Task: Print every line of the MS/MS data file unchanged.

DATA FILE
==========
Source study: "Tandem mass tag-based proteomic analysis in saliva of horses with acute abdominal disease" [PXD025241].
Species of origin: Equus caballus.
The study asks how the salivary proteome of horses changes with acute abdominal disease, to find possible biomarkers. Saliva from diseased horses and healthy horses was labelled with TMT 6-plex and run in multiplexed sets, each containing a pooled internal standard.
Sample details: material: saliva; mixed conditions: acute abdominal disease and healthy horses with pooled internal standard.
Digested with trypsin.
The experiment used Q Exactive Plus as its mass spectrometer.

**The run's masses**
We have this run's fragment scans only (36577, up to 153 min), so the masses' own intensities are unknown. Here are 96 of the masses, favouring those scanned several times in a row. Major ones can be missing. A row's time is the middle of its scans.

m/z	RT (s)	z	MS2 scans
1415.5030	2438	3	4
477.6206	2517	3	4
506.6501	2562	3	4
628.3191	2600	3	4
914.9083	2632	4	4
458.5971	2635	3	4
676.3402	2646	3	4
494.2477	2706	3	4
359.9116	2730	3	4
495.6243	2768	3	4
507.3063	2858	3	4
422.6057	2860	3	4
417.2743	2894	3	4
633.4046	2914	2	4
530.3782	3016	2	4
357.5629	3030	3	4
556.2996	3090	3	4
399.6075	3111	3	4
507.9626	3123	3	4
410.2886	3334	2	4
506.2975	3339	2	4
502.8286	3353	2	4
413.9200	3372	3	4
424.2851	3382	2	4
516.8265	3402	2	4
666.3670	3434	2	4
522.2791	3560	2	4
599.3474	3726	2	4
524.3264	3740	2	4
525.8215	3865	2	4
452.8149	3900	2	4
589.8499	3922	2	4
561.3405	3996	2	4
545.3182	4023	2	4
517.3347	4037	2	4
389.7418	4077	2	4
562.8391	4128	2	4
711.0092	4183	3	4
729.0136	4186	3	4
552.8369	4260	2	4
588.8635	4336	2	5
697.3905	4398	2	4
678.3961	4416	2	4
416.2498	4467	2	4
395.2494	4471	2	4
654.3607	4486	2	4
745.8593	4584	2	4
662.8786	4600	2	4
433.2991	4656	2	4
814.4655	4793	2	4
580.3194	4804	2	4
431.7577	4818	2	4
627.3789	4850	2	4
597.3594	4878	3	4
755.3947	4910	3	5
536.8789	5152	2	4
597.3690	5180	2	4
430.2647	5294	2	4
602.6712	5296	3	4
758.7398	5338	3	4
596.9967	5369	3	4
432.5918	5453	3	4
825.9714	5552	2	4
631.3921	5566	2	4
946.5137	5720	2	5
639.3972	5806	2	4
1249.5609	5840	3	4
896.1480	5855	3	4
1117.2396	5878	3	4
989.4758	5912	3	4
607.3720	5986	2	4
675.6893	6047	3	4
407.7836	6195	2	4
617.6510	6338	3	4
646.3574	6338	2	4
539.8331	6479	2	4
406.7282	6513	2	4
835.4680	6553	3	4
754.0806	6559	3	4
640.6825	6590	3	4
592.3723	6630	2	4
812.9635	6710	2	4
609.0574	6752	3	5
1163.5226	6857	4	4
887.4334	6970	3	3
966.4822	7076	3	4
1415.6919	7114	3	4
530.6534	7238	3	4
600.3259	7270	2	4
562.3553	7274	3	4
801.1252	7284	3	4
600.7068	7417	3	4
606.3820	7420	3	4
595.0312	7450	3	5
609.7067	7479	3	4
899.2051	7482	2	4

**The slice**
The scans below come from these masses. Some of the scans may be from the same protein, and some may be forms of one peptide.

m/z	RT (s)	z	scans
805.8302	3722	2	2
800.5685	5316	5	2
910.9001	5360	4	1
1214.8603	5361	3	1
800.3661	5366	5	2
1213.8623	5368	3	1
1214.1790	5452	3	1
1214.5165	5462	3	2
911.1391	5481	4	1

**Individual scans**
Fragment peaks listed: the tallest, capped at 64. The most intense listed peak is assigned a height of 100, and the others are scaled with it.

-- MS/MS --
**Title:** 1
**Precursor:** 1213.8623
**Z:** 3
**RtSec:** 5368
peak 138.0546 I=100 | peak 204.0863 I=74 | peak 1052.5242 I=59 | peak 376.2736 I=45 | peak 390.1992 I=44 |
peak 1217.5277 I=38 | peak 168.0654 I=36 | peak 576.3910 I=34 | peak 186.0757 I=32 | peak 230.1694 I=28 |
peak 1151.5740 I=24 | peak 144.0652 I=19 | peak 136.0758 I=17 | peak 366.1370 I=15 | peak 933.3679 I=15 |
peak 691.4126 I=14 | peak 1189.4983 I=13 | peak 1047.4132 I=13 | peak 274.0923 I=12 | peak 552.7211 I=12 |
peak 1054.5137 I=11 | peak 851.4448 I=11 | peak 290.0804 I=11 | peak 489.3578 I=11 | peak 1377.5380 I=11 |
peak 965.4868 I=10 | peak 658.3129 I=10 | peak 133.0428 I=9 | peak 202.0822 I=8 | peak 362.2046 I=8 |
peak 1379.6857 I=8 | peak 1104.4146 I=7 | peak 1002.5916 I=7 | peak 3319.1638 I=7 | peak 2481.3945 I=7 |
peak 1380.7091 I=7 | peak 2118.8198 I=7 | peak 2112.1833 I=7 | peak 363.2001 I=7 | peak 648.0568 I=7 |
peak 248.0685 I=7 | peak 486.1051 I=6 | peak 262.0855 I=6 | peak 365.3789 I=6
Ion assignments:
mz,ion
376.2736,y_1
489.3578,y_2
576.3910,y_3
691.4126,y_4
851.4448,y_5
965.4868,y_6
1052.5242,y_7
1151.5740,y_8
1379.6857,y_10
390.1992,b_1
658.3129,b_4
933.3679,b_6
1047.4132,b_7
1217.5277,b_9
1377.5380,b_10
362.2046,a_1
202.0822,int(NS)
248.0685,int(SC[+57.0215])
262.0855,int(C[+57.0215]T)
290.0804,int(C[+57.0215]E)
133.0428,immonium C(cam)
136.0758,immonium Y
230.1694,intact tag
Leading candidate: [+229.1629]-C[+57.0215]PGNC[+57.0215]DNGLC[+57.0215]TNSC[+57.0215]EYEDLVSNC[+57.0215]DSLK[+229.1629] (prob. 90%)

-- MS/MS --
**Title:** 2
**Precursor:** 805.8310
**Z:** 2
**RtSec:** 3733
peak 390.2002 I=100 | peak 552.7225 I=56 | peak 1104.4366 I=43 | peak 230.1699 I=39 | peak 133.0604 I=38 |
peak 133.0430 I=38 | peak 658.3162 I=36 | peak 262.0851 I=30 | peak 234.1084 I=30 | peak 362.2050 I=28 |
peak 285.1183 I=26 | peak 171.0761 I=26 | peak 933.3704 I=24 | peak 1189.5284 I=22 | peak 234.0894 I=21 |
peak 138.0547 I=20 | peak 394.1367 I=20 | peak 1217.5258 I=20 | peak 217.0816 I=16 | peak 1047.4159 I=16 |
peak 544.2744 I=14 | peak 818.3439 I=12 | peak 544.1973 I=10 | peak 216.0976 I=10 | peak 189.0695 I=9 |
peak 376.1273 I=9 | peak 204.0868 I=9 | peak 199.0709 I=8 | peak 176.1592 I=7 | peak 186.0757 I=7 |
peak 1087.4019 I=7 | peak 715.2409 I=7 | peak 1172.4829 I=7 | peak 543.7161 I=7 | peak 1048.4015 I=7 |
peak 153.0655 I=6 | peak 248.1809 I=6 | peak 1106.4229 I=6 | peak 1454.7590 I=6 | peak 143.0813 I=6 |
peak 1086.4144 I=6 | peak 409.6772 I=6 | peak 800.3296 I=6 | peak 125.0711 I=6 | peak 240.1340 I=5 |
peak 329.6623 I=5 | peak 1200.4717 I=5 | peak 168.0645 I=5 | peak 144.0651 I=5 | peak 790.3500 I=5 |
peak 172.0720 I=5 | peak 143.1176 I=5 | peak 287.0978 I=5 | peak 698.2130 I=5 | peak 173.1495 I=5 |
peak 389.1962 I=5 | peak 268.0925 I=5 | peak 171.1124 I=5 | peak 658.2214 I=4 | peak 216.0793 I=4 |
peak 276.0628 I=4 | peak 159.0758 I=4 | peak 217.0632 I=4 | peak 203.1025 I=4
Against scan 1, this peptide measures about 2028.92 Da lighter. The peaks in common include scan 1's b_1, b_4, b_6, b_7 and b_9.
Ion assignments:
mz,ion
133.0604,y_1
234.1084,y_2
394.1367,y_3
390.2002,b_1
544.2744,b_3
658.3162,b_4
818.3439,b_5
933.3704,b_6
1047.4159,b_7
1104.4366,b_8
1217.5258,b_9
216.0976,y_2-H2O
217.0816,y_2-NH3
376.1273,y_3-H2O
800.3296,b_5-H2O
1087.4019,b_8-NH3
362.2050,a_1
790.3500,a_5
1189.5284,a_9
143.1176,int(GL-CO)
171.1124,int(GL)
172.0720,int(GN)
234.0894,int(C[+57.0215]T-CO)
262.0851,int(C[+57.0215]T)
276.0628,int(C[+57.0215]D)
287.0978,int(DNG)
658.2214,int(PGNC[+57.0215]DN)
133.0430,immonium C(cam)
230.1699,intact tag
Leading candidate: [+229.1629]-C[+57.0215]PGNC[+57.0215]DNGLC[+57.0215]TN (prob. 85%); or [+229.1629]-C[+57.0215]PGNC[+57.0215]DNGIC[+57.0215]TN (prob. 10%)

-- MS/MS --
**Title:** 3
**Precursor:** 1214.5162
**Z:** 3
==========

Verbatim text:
Source study: "Tandem mass tag-based proteomic analysis in saliva of horses with acute abdominal disease" [PXD025241].
Species of origin: Equus caballus.
The study asks how the salivary proteome of horses changes with acute abdominal disease, to find possible biomarkers. Saliva from diseased horses and healthy horses was labelled with TMT 6-plex and run in multiplexed sets, each containing a pooled internal standard.
Sample details: material: saliva; mixed conditions: acute abdominal disease and healthy horses with pooled internal standard.
Digested with trypsin.
The experiment used Q Exactive Plus as its mass spectrometer.

**The run's masses**
We have this run's fragment scans only (36577, up to 153 min), so the masses' own intensities are unknown. Here are 96 of the masses, favouring those scanned several times in a row. Major ones can be missing. A row's time is the middle of its scans.

m/z	RT (s)	z	MS2 scans
1415.5030	2438	3	4
477.6206	2517	3	4
506.6501	2562	3	4
628.3191	2600	3	4
914.9083	2632	4	4
458.5971	2635	3	4
676.3402	2646	3	4
494.2477	2706	3	4
359.9116	2730	3	4
495.6243	2768	3	4
507.3063	2858	3	4
422.6057	2860	3	4
417.2743	2894	3	4
633.4046	2914	2	4
530.3782	3016	2	4
357.5629	3030	3	4
556.2996	3090	3	4
399.6075	3111	3	4
507.9626	3123	3	4
410.2886	3334	2	4
506.2975	3339	2	4
502.8286	3353	2	4
413.9200	3372	3	4
424.2851	3382	2	4
516.8265	3402	2	4
666.3670	3434	2	4
522.2791	3560	2	4
599.3474	3726	2	4
524.3264	3740	2	4
525.8215	3865	2	4
452.8149	3900	2	4
589.8499	3922	2	4
561.3405	3996	2	4
545.3182	4023	2	4
517.3347	4037	2	4
389.7418	4077	2	4
562.8391	4128	2	4
711.0092	4183	3	4
729.0136	4186	3	4
552.8369	4260	2	4
588.8635	4336	2	5
697.3905	4398	2	4
678.3961	4416	2	4
416.2498	4467	2	4
395.2494	4471	2	4
654.3607	4486	2	4
745.8593	4584	2	4
662.8786	4600	2	4
433.2991	4656	2	4
814.4655	4793	2	4
580.3194	4804	2	4
431.7577	4818	2	4
627.3789	4850	2	4
597.3594	4878	3	4
755.3947	4910	3	5
536.8789	5152	2	4
597.3690	5180	2	4
430.2647	5294	2	4
602.6712	5296	3	4
758.7398	5338	3	4
596.9967	5369	3	4
432.5918	5453	3	4
825.9714	5552	2	4
631.3921	5566	2	4
946.5137	5720	2	5
639.3972	5806	2	4
1249.5609	5840	3	4
896.1480	5855	3	4
1117.2396	5878	3	4
989.4758	5912	3	4
607.3720	5986	2	4
675.6893	6047	3	4
407.7836	6195	2	4
617.6510	6338	3	4
646.3574	6338	2	4
539.8331	6479	2	4
406.7282	6513	2	4
835.4680	6553	3	4
754.0806	6559	3	4
640.6825	6590	3	4
592.3723	6630	2	4
812.9635	6710	2	4
609.0574	6752	3	5
1163.5226	6857	4	4
887.4334	6970	3	3
966.4822	7076	3	4
1415.6919	7114	3	4
530.6534	7238	3	4
600.3259	7270	2	4
562.3553	7274	3	4
801.1252	7284	3	4
600.7068	7417	3	4
606.3820	7420	3	4
595.0312	7450	3	5
609.7067	7479	3	4
899.2051	7482	2	4

**The slice**
The scans below come from these masses. Some of the scans may be from the same protein, and some may be forms of one peptide.

m/z	RT (s)	z	scans
805.8302	3722	2	2
800.5685	5316	5	2
910.9001	5360	4	1
1214.8603	5361	3	1
800.3661	5366	5	2
1213.8623	5368	3	1
1214.1790	5452	3	1
1214.5165	5462	3	2
911.1391	5481	4	1

**Individual scans**
Fragment peaks listed: the tallest, capped at 64. The most intense listed peak is assigned a height of 100, and the others are scaled with it.

-- MS/MS --
**Title:** 1
**Precursor:** 1213.8623
**Z:** 3
**RtSec:** 5368
peak 138.0546 I=100 | peak 204.0863 I=74 | peak 1052.5242 I=59 | peak 376.2736 I=45 | peak 390.1992 I=44 |
peak 1217.5277 I=38 | peak 168.0654 I=36 | peak 576.3910 I=34 | peak 186.0757 I=32 | peak 230.1694 I=28 |
peak 1151.5740 I=24 | peak 144.0652 I=19 | peak 136.0758 I=17 | peak 366.1370 I=15 | peak 933.3679 I=15 |
peak 691.4126 I=14 | peak 1189.4983 I=13 | peak 1047.4132 I=13 | peak 274.0923 I=12 | peak 552.7211 I=12 |
peak 1054.5137 I=11 | peak 851.4448 I=11 | peak 290.0804 I=11 | peak 489.3578 I=11 | peak 1377.5380 I=11 |
peak 965.4868 I=10 | peak 658.3129 I=10 | peak 133.0428 I=9 | peak 202.0822 I=8 | peak 362.2046 I=8 |
peak 1379.6857 I=8 | peak 1104.4146 I=7 | peak 1002.5916 I=7 | peak 3319.1638 I=7 | peak 2481.3945 I=7 |
peak 1380.7091 I=7 | peak 2118.8198 I=7 | peak 2112.1833 I=7 | peak 363.2001 I=7 | peak 648.0568 I=7 |
peak 248.0685 I=7 | peak 486.1051 I=6 | peak 262.0855 I=6 | peak 365.3789 I=6
Ion assignments:
mz,ion
376.2736,y_1
489.3578,y_2
576.3910,y_3
691.4126,y_4
851.4448,y_5
965.4868,y_6
1052.5242,y_7
1151.5740,y_8
1379.6857,y_10
390.1992,b_1
658.3129,b_4
933.3679,b_6
1047.4132,b_7
1217.5277,b_9
1377.5380,b_10
362.2046,a_1
202.0822,int(NS)
248.0685,int(SC[+57.0215])
262.0855,int(C[+57.0215]T)
290.0804,int(C[+57.0215]E)
133.0428,immonium C(cam)
136.0758,immonium Y
230.1694,intact tag
Leading candidate: [+229.1629]-C[+57.0215]PGNC[+57.0215]DNGLC[+57.0215]TNSC[+57.0215]EYEDLVSNC[+57.0215]DSLK[+229.1629] (prob. 90%)

-- MS/MS --
**Title:** 2
**Precursor:** 805.8310
**Z:** 2
**RtSec:** 3733
peak 390.2002 I=100 | peak 552.7225 I=56 | peak 1104.4366 I=43 | peak 230.1699 I=39 | peak 133.0604 I=38 |
peak 133.0430 I=38 | peak 658.3162 I=36 | peak 262.0851 I=30 | peak 234.1084 I=30 | peak 362.2050 I=28 |
peak 285.1183 I=26 | peak 171.0761 I=26 | peak 933.3704 I=24 | peak 1189.5284 I=22 | peak 234.0894 I=21 |
peak 138.0547 I=20 | peak 394.1367 I=20 | peak 1217.5258 I=20 | peak 217.0816 I=16 | peak 1047.4159 I=16 |
peak 544.2744 I=14 | peak 818.3439 I=12 | peak 544.1973 I=10 | peak 216.0976 I=10 | peak 189.0695 I=9 |
peak 376.1273 I=9 | peak 204.0868 I=9 | peak 199.0709 I=8 | peak 176.1592 I=7 | peak 186.0757 I=7 |
peak 1087.4019 I=7 | peak 715.2409 I=7 | peak 1172.4829 I=7 | peak 543.7161 I=7 | peak 1048.4015 I=7 |
peak 153.0655 I=6 | peak 248.1809 I=6 | peak 1106.4229 I=6 | peak 1454.7590 I=6 | peak 143.0813 I=6 |
peak 1086.4144 I=6 | peak 409.6772 I=6 | peak 800.3296 I=6 | peak 125.0711 I=6 | peak 240.1340 I=5 |
peak 329.6623 I=5 | peak 1200.4717 I=5 | peak 168.0645 I=5 | peak 144.0651 I=5 | peak 790.3500 I=5 |
peak 172.0720 I=5 | peak 143.1176 I=5 | peak 287.0978 I=5 | peak 698.2130 I=5 | peak 173.1495 I=5 |
peak 389.1962 I=5 | peak 268.0925 I=5 | peak 171.1124 I=5 | peak 658.2214 I=4 | peak 216.0793 I=4 |
peak 276.0628 I=4 | peak 159.0758 I=4 | peak 217.0632 I=4 | peak 203.1025 I=4
Against scan 1, this peptide measures about 2028.92 Da lighter. The peaks in common include scan 1's b_1, b_4, b_6, b_7 and b_9.
Ion assignments:
mz,ion
133.0604,y_1
234.1084,y_2
394.1367,y_3
390.2002,b_1
544.2744,b_3
658.3162,b_4
818.3439,b_5
933.3704,b_6
1047.4159,b_7
1104.4366,b_8
1217.5258,b_9
216.0976,y_2-H2O
217.0816,y_2-NH3
376.1273,y_3-H2O
800.3296,b_5-H2O
1087.4019,b_8-NH3
362.2050,a_1
790.3500,a_5
1189.5284,a_9
143.1176,int(GL-CO)
171.1124,int(GL)
172.0720,int(GN)
234.0894,int(C[+57.0215]T-CO)
262.0851,int(C[+57.0215]T)
276.0628,int(C[+57.0215]D)
287.0978,int(DNG)
658.2214,int(PGNC[+57.0215]DN)
133.0430,immonium C(cam)
230.1699,intact tag
Leading candidate: [+229.1629]-C[+57.0215]PGNC[+57.0215]DNGLC[+57.0215]TN (prob. 85%); or [+229.1629]-C[+57.0215]PGNC[+57.0215]DNGIC[+57.0215]TN (prob. 10%)

-- MS/MS --
**Title:** 3
**Precursor:** 1214.5162
**Z:** 3